Racial Bias in the Sharing Economy and the Role of Trust and Self-Congruence

Katrine Berg Nødtvedt, Hallgeir Sjåstad, Siv Rosendahl Skard, Helge Thorbjørnsen, Jay J.Van Bavel

Research output: Contribution to journalArticlepeer-review


The rise of peer-to-peer platforms has represented one of the major economic and societal developments observed in the last decade. We investigated whether people engage in racial discrimination in the sharing economy, and how such discrimination might be explained and mitigated. Using a set of carefully controlled experiments (N = 1,599), including a pre-registered study on a nationally representative sample, we find causal evidence for racial discrimination. When an identical apartment is presented with a racial out-group (vs. in-group) host, people report more negative attitudes toward the apartment, lower intentions to rent it, and are 25% less likely to choose the apartment over a standard hotel room in an incentivized choice. Reduced self-congruence with apartments owned by out-group hosts mediates these effects. Left-leaning liberals rated the out-group host as more trustworthy than the in-group host in non-committing judgments and hypothetical choice, but showed the same in-group preference as right-leaning conservatives when making a real choice. Thus, people may overstate their moral and political aspirations when doing so is costfree.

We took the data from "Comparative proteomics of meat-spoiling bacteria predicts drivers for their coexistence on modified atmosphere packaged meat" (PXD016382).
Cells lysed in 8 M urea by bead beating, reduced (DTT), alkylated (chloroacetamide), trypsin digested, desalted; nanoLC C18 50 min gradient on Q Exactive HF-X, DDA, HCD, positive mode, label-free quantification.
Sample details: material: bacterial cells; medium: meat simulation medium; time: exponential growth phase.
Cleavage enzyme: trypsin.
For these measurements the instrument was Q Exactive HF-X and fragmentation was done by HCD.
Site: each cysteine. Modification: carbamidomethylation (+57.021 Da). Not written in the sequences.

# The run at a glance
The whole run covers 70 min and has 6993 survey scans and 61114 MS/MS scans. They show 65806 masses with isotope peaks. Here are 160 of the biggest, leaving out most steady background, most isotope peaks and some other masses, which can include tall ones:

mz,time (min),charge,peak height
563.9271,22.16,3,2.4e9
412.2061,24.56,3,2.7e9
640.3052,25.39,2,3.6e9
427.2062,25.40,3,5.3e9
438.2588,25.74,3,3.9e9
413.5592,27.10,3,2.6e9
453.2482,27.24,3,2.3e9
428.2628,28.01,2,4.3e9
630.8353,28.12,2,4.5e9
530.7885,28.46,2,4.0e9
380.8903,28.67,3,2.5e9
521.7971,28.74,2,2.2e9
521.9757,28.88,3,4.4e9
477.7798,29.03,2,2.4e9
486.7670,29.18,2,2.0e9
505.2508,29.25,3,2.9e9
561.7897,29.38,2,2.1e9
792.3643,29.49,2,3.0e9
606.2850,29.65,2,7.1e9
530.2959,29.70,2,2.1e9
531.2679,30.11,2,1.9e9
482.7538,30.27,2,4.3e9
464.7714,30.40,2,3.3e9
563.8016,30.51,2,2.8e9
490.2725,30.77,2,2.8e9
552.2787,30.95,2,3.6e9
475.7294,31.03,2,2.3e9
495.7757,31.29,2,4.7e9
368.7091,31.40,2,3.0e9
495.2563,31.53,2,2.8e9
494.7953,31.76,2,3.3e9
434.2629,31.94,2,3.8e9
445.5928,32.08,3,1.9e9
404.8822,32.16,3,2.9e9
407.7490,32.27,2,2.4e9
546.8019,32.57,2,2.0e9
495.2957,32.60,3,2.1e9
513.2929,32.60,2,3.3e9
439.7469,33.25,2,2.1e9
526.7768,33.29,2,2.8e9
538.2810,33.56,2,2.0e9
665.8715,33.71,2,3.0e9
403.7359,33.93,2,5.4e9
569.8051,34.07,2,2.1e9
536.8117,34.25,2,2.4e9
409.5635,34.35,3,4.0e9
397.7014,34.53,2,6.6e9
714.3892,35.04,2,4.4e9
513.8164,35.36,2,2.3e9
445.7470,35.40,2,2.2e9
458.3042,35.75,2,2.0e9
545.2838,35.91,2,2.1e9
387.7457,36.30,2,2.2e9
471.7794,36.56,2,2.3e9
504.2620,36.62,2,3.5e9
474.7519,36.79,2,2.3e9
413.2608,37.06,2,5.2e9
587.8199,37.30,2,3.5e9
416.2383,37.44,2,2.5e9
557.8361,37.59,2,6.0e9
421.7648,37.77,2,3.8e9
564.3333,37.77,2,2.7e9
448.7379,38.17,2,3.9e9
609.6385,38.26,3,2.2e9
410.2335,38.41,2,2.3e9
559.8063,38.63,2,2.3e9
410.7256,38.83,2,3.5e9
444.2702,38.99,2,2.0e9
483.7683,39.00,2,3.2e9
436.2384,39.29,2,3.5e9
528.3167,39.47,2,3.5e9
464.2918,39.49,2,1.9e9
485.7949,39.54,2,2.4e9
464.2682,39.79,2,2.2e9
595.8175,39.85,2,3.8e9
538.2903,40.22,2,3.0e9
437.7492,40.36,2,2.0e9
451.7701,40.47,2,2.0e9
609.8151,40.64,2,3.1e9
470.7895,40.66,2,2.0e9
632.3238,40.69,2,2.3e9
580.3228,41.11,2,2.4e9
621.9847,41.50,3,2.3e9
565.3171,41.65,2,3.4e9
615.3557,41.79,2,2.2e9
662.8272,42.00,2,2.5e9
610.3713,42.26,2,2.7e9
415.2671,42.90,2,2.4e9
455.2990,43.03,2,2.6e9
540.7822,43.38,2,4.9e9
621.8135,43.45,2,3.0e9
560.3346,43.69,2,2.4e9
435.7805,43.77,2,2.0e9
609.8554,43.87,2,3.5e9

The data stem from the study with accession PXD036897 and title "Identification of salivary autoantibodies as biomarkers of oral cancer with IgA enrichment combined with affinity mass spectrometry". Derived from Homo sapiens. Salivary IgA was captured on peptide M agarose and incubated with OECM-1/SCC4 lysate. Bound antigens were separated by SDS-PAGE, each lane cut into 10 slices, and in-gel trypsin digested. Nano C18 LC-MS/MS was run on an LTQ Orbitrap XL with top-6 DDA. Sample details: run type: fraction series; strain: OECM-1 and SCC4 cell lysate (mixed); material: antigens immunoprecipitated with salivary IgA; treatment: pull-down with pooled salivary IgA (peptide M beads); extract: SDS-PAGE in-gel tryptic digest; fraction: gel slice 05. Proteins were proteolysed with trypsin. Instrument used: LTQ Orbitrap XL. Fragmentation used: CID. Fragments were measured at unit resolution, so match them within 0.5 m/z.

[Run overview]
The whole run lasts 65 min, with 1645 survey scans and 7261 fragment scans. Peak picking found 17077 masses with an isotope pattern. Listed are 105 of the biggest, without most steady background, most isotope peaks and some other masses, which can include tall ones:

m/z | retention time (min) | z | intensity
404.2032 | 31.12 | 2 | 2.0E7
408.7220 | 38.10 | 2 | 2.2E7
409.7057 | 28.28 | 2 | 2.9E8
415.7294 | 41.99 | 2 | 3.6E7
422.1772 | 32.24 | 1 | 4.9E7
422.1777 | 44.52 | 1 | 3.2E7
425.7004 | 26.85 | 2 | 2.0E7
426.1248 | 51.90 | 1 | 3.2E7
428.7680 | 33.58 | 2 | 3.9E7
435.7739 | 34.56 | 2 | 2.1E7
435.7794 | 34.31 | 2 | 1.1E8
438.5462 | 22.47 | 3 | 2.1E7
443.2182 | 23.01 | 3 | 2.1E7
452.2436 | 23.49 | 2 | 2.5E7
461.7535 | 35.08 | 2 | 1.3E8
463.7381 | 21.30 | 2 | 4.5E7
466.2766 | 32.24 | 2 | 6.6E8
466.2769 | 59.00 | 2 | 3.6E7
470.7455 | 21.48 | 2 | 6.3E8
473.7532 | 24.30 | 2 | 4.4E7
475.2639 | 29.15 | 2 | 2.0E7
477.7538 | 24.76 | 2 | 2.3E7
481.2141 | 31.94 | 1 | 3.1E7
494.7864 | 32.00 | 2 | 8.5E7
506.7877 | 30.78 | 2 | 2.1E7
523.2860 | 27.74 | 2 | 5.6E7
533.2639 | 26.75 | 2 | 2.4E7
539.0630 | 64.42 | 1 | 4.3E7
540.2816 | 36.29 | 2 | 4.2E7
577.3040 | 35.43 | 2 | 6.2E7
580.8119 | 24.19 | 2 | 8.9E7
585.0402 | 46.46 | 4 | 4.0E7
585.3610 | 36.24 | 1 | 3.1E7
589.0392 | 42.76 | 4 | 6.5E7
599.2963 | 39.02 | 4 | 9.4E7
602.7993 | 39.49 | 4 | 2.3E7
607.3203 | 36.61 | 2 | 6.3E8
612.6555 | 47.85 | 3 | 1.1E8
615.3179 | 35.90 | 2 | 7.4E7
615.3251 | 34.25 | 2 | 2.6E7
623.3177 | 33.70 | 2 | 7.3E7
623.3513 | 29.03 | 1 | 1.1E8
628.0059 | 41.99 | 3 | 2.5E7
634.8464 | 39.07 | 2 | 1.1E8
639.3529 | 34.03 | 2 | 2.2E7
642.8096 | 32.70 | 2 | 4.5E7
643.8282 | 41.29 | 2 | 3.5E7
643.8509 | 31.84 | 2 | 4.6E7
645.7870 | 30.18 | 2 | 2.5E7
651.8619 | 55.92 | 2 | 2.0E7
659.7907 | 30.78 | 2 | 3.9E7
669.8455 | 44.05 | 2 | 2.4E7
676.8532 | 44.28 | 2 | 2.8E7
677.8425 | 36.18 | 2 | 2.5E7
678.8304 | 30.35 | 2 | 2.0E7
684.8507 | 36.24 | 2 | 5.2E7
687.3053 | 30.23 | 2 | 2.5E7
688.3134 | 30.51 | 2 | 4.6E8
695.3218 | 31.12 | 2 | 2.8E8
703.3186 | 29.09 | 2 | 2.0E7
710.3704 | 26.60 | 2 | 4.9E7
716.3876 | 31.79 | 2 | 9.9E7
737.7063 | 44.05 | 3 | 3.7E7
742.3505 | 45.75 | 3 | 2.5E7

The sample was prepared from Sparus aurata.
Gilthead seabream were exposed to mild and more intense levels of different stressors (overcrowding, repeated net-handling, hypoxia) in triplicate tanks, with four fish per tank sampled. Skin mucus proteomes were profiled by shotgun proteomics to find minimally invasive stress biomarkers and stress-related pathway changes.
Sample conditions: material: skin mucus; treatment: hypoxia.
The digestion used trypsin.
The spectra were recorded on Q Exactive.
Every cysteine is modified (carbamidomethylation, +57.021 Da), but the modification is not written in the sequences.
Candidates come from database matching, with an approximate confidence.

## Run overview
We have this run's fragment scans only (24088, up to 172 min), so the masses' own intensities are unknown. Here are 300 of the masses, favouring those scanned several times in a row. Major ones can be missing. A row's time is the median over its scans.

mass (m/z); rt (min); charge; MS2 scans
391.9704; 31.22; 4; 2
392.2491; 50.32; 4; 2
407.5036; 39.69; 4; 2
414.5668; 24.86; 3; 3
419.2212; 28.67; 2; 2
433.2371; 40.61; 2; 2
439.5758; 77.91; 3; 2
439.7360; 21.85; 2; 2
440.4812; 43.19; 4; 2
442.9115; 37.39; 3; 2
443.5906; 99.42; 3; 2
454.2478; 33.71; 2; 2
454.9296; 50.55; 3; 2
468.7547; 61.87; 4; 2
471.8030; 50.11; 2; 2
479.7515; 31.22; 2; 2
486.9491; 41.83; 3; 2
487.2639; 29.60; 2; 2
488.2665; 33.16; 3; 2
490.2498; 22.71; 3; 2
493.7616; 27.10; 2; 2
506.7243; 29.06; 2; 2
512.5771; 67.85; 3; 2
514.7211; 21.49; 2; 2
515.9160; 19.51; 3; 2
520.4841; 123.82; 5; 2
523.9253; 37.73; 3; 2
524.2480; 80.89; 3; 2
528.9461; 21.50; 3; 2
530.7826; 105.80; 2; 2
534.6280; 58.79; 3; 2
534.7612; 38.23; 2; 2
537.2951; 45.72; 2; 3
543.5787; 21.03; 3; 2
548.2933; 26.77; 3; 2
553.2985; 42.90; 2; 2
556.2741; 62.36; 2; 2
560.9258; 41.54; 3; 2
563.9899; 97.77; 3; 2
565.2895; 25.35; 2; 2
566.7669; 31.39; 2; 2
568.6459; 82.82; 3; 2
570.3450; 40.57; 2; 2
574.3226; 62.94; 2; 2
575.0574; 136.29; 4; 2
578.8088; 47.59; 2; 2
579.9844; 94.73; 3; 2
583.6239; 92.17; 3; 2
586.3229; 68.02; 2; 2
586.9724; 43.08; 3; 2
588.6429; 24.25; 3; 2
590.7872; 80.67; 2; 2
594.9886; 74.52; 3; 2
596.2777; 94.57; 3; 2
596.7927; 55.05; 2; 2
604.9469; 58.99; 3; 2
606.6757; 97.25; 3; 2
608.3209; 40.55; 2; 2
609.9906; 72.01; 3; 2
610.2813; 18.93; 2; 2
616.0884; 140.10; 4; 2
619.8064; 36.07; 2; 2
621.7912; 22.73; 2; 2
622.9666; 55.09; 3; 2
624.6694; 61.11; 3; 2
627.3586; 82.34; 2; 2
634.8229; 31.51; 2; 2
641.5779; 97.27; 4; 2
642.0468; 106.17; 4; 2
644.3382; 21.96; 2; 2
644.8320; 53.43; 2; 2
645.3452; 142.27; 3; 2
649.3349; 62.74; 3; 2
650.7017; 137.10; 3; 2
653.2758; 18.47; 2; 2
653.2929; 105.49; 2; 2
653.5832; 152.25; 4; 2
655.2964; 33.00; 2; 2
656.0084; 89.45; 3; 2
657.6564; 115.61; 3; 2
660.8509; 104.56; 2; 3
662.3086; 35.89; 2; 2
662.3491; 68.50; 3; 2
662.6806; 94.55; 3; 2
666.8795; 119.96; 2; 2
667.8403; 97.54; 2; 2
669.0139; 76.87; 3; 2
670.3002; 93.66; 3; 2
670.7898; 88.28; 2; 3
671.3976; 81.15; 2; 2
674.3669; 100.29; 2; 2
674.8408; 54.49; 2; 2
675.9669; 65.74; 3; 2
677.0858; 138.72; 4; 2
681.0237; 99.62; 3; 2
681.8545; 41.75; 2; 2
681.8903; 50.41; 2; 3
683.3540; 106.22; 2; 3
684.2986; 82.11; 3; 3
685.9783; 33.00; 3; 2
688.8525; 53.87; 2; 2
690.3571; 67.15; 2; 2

Original languageEnglish (US)
Pages (from-to)508-528
Number of pages21
JournalJournal of Experimental Psychology: Applied
Issue number3
StatePublished - 2021


  • Racial bias
  • Self-congruence
  • Sharing economy
  • Trust

ASJC Scopus subject areas

  • Experimental and Cognitive Psychology


Dive into the research topics of 'Racial Bias in the Sharing Economy and the Role of Trust and Self-Congruence'. Together they form a unique fingerprint.

Cite this